Friday

November 24th, 2017

Insight

Here comes the judge

Wesley Pruden

By Wesley Pruden

Published March 24, 2017

Huey Long Huey Long from Harris & Ewing Collection (Library of Congress)

Neil Gorsuch took the best shots, such as they were, of disheartened, dismayed and despondent Democrats this week, and nobody laid a glove on him. He was as fresh when it was over as when the slugging, such as it was, began.

"So what have we learned?" asked The New York Times, which presumes to be the leader of the insurrection against the new presidency. "He's probably going to be confirmed."

He'll need 60 votes under the present rule, at least 8 more than the Republicans have readily available, and finding eight Democrats willing to defy Charles Schumer, the leader of the Democratic minority in the Senate, won't be easy. Mr. Schumer dreams of Democratic goose eggs when the tally is posted, but the gang's posting of trash and trivia against Judge Schumer looks petty and puny. Democratic senators can only cast their votes in opposition by holding their noses at the stench of their own shame. There might be a Democratic rogue or two.

The hearings were devoid of sturm, drang and even squeaks. There was no drama, no surprises and nothing to suggest anything but a roll call of one kind or the other that will put Judge Gorsuch on the court, finally making it a full house of nine. The Democrats on the panel were talking not to each other and to the Republican senators, but to their constituents and donors, girding for the congressional elections next year when all the numbers and portents favor the Republicans.

Fear and loathing in Congress has transformed these hearings on Supreme Court nominees from thoughtful and respectful exchanges about the law and judicial philosophy to partisan excesses of calumny and tedious professions of piety. The days of wine and roses have become days of whines and poses, and that's the way it will be from now on.

Judge Gorsuch sometimes came across as the prickly professor impatient with the students seated in the row before him. He invoked the cliches and bromides that pass for insights in Washington, where nobody wants an easy, reasoned exchange of conversation because everyone is afraid of how a remark might look on a front page or sound on the evening news. One senator, trying to provoke a sharp word or two about the man who nominated him to the court, asked Judge Gorsuch what he made of President Trump's scorn of the integrity and honesty of federal judges, and the judge said it was "disheartening and demoralizing" to hear such criticism from anyone. Did that include Mr. Trump? "Anyone is anyone," he replied, as if to tell his questioner to dig the wax out of his ears.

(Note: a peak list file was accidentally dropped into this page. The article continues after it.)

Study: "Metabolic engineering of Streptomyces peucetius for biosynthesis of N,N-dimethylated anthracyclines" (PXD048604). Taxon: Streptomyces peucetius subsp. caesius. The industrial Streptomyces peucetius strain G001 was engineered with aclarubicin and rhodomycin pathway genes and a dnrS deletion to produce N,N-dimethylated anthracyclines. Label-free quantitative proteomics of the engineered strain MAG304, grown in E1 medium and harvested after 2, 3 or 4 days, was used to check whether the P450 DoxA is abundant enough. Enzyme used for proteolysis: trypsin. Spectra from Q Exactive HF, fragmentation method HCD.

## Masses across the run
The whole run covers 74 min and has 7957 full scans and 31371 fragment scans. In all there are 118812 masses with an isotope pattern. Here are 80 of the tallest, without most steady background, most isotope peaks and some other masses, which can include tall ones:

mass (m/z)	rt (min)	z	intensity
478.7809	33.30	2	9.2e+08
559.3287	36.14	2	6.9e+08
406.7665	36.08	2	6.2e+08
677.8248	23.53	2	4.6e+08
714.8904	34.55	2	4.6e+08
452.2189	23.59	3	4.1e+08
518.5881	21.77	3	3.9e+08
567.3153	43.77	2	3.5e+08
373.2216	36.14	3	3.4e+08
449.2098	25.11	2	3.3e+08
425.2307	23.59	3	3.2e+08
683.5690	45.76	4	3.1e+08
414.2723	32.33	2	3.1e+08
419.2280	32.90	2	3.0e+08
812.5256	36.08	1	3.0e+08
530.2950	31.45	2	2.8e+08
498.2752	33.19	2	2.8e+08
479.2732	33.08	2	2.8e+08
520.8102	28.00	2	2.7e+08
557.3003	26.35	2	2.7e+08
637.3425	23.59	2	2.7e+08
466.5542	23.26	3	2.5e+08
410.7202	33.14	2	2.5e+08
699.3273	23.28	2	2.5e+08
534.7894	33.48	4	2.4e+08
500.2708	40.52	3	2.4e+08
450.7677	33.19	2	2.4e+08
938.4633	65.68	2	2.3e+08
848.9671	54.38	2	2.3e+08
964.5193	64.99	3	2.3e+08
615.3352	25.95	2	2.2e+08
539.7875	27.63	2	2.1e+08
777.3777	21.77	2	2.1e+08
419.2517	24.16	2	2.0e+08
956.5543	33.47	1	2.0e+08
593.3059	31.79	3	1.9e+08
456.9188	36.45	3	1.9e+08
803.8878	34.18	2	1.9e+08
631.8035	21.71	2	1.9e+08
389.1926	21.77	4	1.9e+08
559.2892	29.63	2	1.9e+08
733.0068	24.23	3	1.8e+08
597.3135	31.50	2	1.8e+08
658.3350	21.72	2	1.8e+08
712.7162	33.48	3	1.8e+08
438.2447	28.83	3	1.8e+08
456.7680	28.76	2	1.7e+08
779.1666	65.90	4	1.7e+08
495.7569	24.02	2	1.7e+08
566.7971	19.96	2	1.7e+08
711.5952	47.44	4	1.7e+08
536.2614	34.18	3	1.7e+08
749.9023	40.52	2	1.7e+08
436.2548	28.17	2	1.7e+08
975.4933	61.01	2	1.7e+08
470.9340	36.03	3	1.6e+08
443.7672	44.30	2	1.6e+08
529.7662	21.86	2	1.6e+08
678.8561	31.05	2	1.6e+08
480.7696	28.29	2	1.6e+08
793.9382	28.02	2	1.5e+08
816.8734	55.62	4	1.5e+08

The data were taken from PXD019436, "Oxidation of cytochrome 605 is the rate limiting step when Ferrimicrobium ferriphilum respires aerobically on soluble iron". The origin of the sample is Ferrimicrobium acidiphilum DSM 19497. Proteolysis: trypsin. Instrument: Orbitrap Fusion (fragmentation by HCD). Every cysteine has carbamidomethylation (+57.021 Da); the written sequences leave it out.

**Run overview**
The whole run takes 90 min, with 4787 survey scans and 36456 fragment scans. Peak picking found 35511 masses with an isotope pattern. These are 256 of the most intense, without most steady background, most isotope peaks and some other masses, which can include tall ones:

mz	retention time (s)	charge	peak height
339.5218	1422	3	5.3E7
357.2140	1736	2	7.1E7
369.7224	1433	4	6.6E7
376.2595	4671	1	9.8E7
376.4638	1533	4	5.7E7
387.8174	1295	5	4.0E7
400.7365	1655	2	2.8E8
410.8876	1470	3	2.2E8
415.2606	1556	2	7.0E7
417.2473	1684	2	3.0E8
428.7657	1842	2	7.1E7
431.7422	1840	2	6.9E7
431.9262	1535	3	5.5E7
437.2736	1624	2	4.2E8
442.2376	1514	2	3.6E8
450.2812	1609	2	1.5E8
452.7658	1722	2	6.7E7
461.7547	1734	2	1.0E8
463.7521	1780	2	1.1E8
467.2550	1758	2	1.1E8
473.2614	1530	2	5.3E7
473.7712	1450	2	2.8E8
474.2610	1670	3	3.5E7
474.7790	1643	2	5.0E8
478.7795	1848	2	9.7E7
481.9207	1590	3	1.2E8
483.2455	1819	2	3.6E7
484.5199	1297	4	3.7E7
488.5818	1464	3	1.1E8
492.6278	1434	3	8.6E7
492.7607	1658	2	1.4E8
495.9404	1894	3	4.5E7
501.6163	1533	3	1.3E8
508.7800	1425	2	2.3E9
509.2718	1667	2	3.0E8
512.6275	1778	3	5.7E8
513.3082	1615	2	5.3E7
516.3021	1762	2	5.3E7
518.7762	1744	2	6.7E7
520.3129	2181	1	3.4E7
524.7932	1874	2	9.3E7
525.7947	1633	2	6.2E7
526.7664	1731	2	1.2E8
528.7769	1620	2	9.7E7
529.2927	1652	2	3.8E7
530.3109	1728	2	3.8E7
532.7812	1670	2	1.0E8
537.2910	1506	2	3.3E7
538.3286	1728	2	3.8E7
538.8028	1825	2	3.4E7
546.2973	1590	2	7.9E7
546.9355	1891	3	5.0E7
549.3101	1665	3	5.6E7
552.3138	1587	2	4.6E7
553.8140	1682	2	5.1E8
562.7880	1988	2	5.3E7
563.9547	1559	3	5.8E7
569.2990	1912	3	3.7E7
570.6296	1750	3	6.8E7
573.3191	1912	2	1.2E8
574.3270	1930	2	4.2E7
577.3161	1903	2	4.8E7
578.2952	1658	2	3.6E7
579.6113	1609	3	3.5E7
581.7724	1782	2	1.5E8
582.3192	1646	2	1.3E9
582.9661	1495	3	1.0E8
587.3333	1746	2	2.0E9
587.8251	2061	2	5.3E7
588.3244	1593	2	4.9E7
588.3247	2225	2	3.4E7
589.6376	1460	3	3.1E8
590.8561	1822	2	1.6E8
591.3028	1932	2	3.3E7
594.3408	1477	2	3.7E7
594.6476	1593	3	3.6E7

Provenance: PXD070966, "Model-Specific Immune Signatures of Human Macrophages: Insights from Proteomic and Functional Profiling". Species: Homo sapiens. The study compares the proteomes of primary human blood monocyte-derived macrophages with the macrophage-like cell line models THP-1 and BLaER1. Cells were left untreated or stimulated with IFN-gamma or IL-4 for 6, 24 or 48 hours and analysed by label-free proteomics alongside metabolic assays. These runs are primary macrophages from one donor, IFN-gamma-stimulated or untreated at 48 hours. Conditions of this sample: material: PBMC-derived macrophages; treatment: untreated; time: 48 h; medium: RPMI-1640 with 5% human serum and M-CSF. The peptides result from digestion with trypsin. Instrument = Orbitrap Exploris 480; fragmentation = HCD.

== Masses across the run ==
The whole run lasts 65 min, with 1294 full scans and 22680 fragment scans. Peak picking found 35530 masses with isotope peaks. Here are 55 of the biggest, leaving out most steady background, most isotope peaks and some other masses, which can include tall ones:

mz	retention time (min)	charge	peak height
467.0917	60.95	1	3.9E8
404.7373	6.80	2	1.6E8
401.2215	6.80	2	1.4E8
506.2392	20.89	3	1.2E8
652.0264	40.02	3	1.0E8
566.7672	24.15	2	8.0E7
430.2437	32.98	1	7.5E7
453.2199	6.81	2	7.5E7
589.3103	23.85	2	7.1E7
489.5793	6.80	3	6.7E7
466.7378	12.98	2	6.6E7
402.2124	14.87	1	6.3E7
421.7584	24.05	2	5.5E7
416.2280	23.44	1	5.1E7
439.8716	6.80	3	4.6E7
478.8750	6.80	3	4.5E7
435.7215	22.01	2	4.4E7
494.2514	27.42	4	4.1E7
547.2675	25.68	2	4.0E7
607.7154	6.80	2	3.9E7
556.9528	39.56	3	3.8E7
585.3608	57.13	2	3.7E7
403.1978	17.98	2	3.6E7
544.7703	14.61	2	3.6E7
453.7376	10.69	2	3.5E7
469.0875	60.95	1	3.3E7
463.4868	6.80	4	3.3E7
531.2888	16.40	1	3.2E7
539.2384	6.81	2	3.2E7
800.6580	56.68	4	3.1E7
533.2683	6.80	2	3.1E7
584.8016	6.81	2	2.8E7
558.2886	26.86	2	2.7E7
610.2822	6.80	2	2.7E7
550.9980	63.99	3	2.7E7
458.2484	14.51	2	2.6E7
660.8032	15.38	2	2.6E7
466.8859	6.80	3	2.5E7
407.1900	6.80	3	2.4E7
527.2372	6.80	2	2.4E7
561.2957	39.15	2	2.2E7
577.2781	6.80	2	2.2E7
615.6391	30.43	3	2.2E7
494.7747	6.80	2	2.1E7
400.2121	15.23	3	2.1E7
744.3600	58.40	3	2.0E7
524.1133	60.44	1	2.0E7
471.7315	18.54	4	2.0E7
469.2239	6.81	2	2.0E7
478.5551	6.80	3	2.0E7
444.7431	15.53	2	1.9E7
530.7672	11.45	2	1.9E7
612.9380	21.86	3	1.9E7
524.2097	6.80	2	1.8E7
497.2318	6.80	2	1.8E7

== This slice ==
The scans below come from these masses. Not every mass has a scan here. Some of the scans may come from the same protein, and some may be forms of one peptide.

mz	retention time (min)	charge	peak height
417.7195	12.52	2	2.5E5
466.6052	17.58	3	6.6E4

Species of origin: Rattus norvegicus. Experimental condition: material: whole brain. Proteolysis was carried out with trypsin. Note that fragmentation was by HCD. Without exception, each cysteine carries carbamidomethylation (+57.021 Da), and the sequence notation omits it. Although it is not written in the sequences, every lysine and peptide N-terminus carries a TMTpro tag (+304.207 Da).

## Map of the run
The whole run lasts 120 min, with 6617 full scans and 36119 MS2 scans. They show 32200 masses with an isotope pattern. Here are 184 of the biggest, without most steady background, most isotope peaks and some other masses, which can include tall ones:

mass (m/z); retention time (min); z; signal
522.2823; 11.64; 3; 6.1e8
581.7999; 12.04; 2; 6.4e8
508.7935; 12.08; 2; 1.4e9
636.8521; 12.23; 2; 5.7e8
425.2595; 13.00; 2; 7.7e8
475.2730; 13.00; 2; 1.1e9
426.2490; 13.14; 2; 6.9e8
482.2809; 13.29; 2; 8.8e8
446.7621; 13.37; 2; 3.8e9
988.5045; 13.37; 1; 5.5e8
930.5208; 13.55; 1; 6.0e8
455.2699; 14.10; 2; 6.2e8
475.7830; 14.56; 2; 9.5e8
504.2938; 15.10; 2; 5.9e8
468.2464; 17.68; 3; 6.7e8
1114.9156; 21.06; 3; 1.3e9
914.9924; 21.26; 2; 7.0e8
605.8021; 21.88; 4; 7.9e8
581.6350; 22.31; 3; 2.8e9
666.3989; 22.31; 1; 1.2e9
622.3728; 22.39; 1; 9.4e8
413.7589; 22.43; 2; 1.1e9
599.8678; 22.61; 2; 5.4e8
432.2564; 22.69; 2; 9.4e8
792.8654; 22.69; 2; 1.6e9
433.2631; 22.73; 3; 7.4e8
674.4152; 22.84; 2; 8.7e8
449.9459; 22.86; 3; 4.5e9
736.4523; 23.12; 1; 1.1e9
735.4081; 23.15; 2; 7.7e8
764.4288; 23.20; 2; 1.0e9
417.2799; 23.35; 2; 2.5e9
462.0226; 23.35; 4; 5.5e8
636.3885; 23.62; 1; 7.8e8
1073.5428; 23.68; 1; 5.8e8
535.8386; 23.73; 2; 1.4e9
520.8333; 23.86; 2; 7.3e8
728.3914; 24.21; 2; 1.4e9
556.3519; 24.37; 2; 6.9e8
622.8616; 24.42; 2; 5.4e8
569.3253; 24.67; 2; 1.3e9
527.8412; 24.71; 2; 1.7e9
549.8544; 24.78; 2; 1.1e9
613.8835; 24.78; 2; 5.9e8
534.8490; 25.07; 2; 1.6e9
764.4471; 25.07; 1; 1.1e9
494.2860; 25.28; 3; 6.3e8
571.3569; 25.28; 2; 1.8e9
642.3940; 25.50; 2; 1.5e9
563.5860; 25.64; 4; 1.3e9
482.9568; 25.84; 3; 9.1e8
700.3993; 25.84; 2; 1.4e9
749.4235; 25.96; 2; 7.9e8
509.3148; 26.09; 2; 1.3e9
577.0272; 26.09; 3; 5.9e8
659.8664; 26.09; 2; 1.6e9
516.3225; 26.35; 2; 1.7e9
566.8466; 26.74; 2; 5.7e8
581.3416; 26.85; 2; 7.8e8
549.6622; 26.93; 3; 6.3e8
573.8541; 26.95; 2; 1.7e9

The Democrats are obviously still smarting from how the Republicans denied Merrick Garland at least a hearing after he was nominated to the court by President Obama last year. The Republicans successfully sold the public on the idea that with an election at hand, and with everyone aware of the kind of judge a Republican or Democratic president would nominate, the election could be a public referendum on the direction of the Supreme Court.

Republicans are obviously still smarting at the way they moved forward the nominations of Elena Kagan and Sonia Sotomayor, and now watch Chuck Schumer and the Democrats showing no such respect and deference for Judge Gorsuch.

"I think we have a moral high ground here," said Sen. Thom Tillis, a Republican of North Carolina, "and my colleagues on the other side of the aisle should take note of."

The moral high ground is hard to define in Washington, and harder still to find, and it's the last place someone looking for a senator would think to look. "It's like looking for a virgin in a bordello," a wise and perhaps unkind man once said of Capitol Hill. "You might find one, but it's a barren place to look."

A little late drama, if there is any, will be at hand if Chuck Schumer can keep 41 of his 48 senators in support of the filibuster of the Gorsuch nomination he announced yesterday. Under the present rule 60 votes are required to break a filibuster. But if the Republicans can't break it they can change the rules to break it with 51 votes.

Democrats were once the masters of the filibuster, in which a senator can keep the floor if he keeps talking. It doesn't matter what a senator says. Huey P. Long talked about recipes of Cajun cooking, and Strom Thurmond, already an old man, talked of Cicero and the Greeks.

The betting here is that Mitch McConnell, the majority leader, will drop the nuclear bomb, the mushroom cloud will dissipate quickly, the clerk will call the roll, and Judge Gorsuch will become Associate Justice Gorsuch, taking the seat held by Antonin Scalia. It should be fun.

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JWR contributor Wesley Pruden is editor emeritus of The Washington Times.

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